There is not rational reason that plants, bacteria, fungi, protists, and archea are not as equally valuable as humans. In fact, is ability to survive is a measure of worth, then archea and bacteria are clearly the most valuable forms of life on the planet.


All I did was switch the words around. Your own argument applies to humans as well as animals, so based on your own argument it should be ethical to kill humans, since they are no more valuable then plants.
Open borders debate:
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nonentity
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1/7/2012 8:57:32 AM
Posted: 4 years ago
It's weird that only one vegetarian/vegan has answered the OP. C'mon, where are you guys? I'm not gonna call you out specifically, but I do remember a few of you in previous vegetarian threads claiming you were more ethical than the rest of us :p
vbaculum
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1/7/2012 11:52:49 AM
Posted: 4 years ago
At 1/6/2012 8:48:28 PM, nonentity wrote:
At 1/6/2012 1:54:15 PM, vbaculum wrote:
At 1/6/2012 8:50:57 AM, nonentity wrote:
At 1/5/2012 1:47:42 PM, vbaculum wrote:
At 1/5/2012 12:35:49 PM, nonentity wrote:
So why is your first response to meat-eating "veganism"? Shouldn't your first response be to eat meat that has been ethically slaughtered?

Since you brought it up, here is what halal slaughter looks like.

Equally fatuous is the idea of free range farming (http://en.wikipedia.org...) - as if all the other tortures that these animals endure could be made up for simply by letting them outside occasionally.

I said that I'm not opposed to the notion of painlessly euthanizing animals. However, it's simply impossible for a system of animal husbandry and slaughter to fundamentally regard animals as anything other than merchandise. The only way to end these systems of torture - which affects hundreds of billions of animals every year - is to withdraw all of ones financial support and advocate for its complete abolition.
"If you claim to value nonviolence and you consume animal products, you need to rethink your position on nonviolence." - Gary Francione

THE WORLD IS VEGAN! If you want it
Chrysippus
Posts: 2,173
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1/7/2012 12:32:22 PM
Posted: 4 years ago
Why would it be immoral for me to eat the meat of another species?
Am I under an obligation to consider the happiness and well-being of the members of that species?

If we look at it from an evolutionary perspective, I should do everything in my power to survive and pass on my genes. Eating anything slower than I am is justified, if that is the highest moral code we can appeal to. More than that, by eating other species I impose pressure on them which can force them to develop and "improve" (in the sense of becoming better equipped to resist predation). Chickens and sheep are in distinct need of this sort of improvement. If the system of factory farming precents this sort of evolution, it is at least a fairly closed system which allows my species a guaranteed food source (and better chances of survival, at least for the foreseeable future) without unduly disrupting the balance outside. Factory farming and eating meat should help the process of evolution along, then; how is this not good?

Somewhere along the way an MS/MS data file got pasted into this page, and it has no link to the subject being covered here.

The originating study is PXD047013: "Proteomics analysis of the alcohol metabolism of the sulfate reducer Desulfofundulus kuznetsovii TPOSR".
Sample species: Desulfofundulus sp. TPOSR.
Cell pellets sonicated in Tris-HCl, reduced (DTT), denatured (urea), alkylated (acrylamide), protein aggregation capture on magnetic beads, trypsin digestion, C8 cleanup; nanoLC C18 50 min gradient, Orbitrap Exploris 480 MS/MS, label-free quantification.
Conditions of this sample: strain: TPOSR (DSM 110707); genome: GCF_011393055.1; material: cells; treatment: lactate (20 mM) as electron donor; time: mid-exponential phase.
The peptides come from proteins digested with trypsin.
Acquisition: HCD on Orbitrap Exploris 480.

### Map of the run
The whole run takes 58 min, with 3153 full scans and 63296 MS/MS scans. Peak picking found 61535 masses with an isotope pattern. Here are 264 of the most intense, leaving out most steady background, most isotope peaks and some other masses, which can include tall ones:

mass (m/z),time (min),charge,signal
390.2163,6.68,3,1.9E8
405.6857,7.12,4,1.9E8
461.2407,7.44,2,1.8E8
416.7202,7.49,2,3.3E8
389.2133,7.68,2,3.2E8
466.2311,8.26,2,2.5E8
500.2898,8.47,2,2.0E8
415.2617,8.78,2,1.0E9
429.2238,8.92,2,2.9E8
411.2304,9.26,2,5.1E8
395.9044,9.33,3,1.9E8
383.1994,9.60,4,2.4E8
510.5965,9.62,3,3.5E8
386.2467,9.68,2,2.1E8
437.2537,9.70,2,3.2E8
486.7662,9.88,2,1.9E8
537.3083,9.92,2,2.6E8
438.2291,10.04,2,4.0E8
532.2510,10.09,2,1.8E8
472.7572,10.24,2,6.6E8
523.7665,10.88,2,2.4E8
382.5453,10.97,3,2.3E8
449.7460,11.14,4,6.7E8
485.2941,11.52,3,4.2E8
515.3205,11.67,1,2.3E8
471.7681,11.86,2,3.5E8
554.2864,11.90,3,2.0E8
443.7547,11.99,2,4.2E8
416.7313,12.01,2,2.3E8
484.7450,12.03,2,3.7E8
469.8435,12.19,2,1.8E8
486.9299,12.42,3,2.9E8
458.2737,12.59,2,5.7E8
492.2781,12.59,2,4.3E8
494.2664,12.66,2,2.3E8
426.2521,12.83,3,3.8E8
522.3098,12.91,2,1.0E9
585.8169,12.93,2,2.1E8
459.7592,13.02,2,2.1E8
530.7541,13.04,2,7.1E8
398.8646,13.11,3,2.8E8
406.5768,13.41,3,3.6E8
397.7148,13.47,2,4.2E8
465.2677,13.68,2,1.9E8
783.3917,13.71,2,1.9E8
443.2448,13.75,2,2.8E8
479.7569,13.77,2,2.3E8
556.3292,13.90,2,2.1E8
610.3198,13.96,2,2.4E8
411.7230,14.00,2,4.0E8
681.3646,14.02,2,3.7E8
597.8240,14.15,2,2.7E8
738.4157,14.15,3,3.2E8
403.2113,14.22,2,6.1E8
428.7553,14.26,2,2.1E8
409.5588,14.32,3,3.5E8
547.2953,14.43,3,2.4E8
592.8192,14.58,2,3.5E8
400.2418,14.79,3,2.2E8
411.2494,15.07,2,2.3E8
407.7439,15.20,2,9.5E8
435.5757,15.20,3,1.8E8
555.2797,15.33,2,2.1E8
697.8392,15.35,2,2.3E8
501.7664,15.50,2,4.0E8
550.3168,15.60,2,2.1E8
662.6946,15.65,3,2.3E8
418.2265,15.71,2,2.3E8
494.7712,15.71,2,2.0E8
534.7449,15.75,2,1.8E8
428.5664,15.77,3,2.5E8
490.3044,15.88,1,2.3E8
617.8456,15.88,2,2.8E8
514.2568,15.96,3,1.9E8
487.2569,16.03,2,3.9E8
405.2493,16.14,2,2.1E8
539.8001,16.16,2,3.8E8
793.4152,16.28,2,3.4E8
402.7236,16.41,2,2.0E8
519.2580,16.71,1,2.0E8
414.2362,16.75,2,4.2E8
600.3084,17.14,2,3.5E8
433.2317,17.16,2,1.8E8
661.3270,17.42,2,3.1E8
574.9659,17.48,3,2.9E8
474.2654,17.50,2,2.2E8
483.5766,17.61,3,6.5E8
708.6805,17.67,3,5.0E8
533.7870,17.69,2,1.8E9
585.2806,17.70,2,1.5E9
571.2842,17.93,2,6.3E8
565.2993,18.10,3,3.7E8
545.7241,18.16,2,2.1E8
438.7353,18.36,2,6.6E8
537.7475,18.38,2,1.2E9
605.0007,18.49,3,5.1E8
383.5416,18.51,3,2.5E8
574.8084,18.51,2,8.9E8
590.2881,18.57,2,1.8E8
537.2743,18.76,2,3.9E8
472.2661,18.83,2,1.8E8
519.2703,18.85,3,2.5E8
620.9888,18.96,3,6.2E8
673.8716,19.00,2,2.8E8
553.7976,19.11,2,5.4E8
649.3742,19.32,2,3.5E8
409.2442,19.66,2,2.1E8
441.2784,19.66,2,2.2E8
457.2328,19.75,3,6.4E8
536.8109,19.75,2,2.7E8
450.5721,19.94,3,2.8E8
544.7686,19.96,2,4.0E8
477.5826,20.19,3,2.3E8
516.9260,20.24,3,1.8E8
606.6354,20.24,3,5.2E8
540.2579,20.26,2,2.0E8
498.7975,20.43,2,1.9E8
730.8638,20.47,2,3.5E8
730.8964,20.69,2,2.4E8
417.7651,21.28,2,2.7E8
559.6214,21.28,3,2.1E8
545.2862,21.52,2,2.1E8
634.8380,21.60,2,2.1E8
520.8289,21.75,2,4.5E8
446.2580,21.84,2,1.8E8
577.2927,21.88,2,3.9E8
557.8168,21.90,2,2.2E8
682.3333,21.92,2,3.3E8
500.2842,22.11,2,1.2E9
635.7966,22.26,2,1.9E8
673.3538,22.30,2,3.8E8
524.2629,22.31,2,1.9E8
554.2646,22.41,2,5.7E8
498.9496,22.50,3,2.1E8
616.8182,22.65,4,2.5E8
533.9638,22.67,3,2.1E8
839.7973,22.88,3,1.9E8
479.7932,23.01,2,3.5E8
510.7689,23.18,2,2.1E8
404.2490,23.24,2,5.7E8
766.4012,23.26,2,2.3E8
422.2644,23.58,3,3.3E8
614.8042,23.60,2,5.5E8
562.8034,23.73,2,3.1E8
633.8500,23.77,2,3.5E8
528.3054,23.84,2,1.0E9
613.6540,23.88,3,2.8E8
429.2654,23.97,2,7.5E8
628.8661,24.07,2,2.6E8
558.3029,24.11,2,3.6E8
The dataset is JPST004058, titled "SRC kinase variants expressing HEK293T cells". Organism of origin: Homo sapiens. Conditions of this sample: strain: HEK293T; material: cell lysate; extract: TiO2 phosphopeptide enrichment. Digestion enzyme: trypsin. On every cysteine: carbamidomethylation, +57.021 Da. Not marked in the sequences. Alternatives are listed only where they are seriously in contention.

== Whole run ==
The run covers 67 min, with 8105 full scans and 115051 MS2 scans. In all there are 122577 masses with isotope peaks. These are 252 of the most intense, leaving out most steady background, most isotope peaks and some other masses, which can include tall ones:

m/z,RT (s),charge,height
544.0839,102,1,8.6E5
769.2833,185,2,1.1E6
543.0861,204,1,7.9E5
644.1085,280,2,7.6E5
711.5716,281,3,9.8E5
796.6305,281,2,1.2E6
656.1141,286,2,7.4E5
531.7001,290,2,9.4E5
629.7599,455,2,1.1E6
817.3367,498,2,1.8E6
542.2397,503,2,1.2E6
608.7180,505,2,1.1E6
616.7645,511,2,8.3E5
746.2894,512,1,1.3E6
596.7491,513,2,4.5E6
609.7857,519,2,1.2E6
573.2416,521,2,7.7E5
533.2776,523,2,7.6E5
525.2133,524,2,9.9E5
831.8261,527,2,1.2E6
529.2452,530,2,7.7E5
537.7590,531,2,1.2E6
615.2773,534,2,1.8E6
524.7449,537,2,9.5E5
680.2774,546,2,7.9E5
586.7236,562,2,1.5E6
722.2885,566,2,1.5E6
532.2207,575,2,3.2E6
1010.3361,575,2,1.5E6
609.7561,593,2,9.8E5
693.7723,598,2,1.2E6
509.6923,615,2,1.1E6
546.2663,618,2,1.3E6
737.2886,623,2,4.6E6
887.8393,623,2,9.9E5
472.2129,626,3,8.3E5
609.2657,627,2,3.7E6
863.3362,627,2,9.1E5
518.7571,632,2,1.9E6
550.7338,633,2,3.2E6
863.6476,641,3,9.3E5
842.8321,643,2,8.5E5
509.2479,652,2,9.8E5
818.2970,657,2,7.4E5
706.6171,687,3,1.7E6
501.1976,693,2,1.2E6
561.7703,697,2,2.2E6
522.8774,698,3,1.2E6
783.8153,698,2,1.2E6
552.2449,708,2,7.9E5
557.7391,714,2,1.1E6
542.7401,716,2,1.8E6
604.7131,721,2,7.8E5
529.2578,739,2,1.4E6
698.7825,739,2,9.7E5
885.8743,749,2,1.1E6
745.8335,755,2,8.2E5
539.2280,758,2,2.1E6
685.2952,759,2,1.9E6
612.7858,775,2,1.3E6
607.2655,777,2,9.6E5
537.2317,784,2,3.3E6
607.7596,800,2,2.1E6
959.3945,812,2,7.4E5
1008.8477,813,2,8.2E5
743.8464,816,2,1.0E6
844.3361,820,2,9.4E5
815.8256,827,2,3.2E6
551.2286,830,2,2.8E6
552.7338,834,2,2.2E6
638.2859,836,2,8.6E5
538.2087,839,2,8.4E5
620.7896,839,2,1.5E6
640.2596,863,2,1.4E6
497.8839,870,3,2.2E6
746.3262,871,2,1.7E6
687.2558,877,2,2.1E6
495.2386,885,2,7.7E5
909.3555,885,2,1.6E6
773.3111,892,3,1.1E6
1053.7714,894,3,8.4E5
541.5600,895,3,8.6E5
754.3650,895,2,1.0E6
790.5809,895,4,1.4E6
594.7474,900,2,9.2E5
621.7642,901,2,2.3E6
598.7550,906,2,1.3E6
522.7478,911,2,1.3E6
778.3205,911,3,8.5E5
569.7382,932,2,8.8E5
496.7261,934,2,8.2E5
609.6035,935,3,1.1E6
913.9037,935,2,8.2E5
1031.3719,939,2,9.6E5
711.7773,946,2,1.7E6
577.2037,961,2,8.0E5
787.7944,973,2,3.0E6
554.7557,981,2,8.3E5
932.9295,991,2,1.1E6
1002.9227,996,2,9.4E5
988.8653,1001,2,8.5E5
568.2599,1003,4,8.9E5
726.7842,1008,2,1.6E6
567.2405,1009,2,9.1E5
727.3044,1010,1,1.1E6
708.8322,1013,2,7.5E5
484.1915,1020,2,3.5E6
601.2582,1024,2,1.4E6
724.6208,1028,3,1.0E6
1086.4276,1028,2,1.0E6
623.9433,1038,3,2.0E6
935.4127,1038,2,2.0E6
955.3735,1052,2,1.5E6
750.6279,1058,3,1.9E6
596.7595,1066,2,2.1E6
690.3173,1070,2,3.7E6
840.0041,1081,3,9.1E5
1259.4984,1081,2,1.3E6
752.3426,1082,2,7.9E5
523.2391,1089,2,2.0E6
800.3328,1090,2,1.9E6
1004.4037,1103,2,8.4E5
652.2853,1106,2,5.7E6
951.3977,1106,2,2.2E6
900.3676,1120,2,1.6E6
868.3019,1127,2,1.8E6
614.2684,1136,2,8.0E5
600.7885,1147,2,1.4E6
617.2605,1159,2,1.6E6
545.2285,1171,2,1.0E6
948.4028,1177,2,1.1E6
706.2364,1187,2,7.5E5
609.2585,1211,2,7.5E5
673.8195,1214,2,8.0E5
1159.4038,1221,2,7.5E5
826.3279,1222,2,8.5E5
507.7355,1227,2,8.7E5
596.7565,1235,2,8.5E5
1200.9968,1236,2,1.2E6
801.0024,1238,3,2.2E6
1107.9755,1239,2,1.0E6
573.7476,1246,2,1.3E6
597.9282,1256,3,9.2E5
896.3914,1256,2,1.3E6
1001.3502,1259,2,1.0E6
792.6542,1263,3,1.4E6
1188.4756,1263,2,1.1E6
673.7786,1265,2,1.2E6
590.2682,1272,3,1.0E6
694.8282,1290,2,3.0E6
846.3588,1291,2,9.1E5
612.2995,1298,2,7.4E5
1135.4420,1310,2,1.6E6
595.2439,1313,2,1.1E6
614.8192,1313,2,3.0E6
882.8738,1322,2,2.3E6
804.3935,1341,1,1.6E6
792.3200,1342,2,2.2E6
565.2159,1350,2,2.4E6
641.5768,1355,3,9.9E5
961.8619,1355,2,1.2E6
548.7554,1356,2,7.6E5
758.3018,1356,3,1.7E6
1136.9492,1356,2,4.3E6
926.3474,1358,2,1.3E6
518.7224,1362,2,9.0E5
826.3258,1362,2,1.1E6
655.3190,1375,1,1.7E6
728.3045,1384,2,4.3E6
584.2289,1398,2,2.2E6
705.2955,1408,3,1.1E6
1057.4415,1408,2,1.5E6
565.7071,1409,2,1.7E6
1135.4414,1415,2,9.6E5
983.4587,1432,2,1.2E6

Utilitarianism is not applicable here. Even if I agreed that the greatest happiness of the greatest number was actually the greatest good, which I don't, I see no reason why that should apply to anyone outside of my species. I am not a chicken. for instance. Why should I be particularly concerned what the chicken feels like? I recognize no obligation to keep the chicken happy, comfortable, or alive; just as no chicken has ever considered my feelings in any way, or concerned themselves with my survival. There is no quid pro quo.

If I am to consider eating meat immoral, you must tell me why it is actually wrong. Immoral by what standard?
Cavete mea inexorabilis legiones mimus!
Chrysippus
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1/7/2012 12:38:06 PM
Posted: 4 years ago
To put it more succinctly: Why do you assume that pain and suffering is wrong, especially the pain of of another species?
Cavete mea inexorabilis legiones mimus!